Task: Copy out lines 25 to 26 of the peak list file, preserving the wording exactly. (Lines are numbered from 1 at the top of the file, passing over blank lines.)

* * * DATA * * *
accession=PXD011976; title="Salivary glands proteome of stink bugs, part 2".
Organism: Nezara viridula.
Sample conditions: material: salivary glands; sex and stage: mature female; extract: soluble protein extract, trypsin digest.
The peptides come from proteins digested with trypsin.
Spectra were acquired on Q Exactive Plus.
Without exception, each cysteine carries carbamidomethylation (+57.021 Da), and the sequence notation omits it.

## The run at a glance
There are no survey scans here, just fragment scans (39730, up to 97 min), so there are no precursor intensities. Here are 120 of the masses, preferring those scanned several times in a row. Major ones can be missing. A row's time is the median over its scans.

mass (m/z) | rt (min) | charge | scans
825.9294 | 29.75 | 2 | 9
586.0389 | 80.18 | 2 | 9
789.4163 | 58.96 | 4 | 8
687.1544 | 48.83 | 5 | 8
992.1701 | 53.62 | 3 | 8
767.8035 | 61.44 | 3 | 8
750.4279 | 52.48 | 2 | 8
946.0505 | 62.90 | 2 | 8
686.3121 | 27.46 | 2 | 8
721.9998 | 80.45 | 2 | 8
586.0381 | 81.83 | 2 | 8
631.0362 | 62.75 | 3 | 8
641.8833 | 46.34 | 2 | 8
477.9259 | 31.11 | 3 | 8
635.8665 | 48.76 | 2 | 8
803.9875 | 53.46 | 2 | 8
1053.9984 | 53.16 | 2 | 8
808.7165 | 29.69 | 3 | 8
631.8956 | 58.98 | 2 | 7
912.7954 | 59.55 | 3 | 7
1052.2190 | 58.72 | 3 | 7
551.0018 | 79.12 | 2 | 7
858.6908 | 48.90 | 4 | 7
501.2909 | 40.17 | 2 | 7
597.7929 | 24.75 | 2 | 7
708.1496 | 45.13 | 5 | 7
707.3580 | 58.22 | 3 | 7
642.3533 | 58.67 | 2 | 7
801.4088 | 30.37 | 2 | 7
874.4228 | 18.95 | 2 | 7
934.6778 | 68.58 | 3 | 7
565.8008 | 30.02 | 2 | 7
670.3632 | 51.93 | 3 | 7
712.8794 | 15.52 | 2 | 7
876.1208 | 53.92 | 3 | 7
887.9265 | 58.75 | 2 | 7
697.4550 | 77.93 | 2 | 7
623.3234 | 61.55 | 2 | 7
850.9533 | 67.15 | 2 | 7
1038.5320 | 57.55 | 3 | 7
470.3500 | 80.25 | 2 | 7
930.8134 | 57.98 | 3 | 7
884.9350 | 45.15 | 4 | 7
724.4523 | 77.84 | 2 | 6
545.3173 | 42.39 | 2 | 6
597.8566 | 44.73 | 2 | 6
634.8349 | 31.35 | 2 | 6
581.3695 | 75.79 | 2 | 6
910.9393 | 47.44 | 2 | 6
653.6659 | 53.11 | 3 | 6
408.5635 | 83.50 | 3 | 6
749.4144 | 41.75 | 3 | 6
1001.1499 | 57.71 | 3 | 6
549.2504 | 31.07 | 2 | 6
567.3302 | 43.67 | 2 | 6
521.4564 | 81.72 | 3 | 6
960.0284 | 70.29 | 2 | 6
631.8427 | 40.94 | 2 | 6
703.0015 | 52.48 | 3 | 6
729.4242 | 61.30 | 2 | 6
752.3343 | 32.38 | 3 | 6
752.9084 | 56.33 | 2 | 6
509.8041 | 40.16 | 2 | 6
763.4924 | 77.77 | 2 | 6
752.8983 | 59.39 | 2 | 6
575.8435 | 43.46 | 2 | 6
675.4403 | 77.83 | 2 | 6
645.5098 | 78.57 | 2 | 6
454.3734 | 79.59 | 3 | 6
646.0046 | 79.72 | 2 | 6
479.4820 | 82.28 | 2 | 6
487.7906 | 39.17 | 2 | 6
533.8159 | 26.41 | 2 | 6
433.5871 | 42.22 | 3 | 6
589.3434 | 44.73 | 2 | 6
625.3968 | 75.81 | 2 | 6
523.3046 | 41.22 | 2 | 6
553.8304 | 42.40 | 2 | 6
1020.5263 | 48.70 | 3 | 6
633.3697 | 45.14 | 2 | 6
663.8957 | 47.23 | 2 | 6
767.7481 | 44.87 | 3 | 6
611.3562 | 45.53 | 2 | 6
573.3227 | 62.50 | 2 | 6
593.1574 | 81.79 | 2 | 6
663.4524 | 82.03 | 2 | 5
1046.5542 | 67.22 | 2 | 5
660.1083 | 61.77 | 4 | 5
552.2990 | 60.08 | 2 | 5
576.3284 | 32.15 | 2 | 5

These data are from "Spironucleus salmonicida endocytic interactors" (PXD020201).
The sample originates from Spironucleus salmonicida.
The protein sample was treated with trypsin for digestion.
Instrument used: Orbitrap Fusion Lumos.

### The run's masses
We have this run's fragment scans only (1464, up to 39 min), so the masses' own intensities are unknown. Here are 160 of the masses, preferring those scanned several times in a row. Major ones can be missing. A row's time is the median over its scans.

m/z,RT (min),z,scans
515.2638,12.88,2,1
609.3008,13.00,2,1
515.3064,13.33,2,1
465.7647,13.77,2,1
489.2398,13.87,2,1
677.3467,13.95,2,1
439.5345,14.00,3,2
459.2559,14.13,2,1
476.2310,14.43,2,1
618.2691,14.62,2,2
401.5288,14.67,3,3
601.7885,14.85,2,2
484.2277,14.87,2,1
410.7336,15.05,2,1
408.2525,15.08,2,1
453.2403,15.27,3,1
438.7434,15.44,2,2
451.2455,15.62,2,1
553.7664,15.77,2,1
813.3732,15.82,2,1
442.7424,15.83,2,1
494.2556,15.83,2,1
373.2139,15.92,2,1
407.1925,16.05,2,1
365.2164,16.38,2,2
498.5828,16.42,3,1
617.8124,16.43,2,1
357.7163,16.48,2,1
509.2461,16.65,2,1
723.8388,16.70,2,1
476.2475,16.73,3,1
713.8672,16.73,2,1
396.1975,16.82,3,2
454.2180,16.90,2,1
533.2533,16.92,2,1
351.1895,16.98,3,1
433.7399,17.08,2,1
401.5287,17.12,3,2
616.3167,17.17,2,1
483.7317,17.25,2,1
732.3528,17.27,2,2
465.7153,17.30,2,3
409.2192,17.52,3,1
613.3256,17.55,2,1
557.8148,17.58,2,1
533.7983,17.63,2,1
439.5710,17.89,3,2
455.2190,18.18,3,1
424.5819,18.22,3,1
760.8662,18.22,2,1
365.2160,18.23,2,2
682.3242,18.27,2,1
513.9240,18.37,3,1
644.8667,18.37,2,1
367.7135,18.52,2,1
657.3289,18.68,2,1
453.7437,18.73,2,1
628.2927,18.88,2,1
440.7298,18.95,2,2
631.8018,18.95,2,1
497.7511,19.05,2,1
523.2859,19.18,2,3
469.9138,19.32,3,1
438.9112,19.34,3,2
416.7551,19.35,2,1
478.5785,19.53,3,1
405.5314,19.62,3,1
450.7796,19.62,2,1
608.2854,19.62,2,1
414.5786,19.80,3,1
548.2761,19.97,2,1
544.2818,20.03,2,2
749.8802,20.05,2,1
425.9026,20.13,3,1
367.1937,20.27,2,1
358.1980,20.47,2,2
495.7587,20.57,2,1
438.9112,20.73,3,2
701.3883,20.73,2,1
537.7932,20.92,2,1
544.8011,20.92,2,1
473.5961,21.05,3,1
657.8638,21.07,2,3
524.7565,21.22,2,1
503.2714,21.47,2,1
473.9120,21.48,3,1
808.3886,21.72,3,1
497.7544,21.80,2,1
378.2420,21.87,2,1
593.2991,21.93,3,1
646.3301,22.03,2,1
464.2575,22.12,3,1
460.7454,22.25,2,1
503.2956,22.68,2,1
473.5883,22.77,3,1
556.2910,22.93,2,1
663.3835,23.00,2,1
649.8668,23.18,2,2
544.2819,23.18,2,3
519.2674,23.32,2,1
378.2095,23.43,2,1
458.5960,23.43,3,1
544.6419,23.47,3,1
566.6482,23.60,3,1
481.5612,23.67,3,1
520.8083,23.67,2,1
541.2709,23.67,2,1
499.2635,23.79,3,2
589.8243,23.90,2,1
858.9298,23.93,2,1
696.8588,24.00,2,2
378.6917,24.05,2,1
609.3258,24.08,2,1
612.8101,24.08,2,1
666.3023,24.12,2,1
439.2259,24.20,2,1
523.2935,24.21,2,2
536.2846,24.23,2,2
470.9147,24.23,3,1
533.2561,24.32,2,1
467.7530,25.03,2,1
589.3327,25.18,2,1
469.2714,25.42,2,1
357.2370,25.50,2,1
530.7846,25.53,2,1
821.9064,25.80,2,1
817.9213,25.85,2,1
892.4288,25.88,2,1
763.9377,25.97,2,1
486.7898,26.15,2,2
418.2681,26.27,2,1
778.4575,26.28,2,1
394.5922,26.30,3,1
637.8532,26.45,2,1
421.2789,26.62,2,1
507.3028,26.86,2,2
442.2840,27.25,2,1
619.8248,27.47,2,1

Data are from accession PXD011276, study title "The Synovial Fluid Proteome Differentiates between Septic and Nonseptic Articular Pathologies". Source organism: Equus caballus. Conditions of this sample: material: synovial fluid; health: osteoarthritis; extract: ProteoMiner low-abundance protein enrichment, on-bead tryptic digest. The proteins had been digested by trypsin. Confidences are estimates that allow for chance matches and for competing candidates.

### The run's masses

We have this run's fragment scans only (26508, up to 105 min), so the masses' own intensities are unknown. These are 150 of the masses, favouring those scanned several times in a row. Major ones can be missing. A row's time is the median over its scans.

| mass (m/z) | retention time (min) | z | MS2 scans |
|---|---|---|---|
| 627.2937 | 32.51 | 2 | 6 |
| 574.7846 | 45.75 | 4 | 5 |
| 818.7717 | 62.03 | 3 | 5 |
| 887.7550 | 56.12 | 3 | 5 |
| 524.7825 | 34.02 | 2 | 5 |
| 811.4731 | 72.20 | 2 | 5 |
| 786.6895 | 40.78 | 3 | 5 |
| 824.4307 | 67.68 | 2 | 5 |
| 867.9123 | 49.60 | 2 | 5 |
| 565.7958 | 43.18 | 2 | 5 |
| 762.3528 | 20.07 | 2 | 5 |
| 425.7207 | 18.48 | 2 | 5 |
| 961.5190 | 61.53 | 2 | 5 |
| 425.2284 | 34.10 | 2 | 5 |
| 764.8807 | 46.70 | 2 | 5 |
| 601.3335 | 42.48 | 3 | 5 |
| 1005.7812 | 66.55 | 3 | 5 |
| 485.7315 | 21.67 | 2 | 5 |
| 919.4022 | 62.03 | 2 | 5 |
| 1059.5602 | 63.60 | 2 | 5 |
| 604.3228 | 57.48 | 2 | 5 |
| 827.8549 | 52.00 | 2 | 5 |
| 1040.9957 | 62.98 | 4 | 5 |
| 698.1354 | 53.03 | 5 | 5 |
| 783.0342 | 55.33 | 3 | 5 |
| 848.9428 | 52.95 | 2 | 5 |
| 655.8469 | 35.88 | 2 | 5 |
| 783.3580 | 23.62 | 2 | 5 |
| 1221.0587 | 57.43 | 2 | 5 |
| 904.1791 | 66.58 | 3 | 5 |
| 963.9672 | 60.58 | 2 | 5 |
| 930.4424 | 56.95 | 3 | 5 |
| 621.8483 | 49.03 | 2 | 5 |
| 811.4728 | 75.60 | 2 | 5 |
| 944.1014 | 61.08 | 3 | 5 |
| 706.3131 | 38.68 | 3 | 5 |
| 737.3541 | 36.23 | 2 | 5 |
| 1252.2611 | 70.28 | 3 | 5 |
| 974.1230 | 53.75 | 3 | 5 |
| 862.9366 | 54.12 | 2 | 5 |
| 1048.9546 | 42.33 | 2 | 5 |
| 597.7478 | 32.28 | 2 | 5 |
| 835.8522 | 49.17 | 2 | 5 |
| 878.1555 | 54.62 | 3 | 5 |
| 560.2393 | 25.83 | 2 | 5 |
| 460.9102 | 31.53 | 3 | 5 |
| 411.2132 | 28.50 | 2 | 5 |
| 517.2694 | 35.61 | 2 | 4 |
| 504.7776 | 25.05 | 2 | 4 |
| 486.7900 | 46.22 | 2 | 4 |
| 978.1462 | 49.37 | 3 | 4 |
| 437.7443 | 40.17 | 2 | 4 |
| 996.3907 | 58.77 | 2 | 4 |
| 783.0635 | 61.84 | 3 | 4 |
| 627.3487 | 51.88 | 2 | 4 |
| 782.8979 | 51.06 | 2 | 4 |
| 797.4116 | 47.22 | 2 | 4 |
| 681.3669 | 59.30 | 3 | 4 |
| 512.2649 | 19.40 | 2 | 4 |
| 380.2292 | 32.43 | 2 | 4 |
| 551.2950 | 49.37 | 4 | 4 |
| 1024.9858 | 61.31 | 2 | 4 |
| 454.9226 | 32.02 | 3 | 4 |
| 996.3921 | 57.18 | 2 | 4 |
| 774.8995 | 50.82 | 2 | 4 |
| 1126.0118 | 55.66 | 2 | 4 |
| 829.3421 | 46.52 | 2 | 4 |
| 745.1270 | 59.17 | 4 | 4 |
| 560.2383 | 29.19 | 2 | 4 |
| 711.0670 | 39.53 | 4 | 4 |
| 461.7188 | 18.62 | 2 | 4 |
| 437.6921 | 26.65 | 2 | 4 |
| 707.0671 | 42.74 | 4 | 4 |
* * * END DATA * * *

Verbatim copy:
803.9875 | 53.46 | 2 | 8
1053.9984 | 53.16 | 2 | 8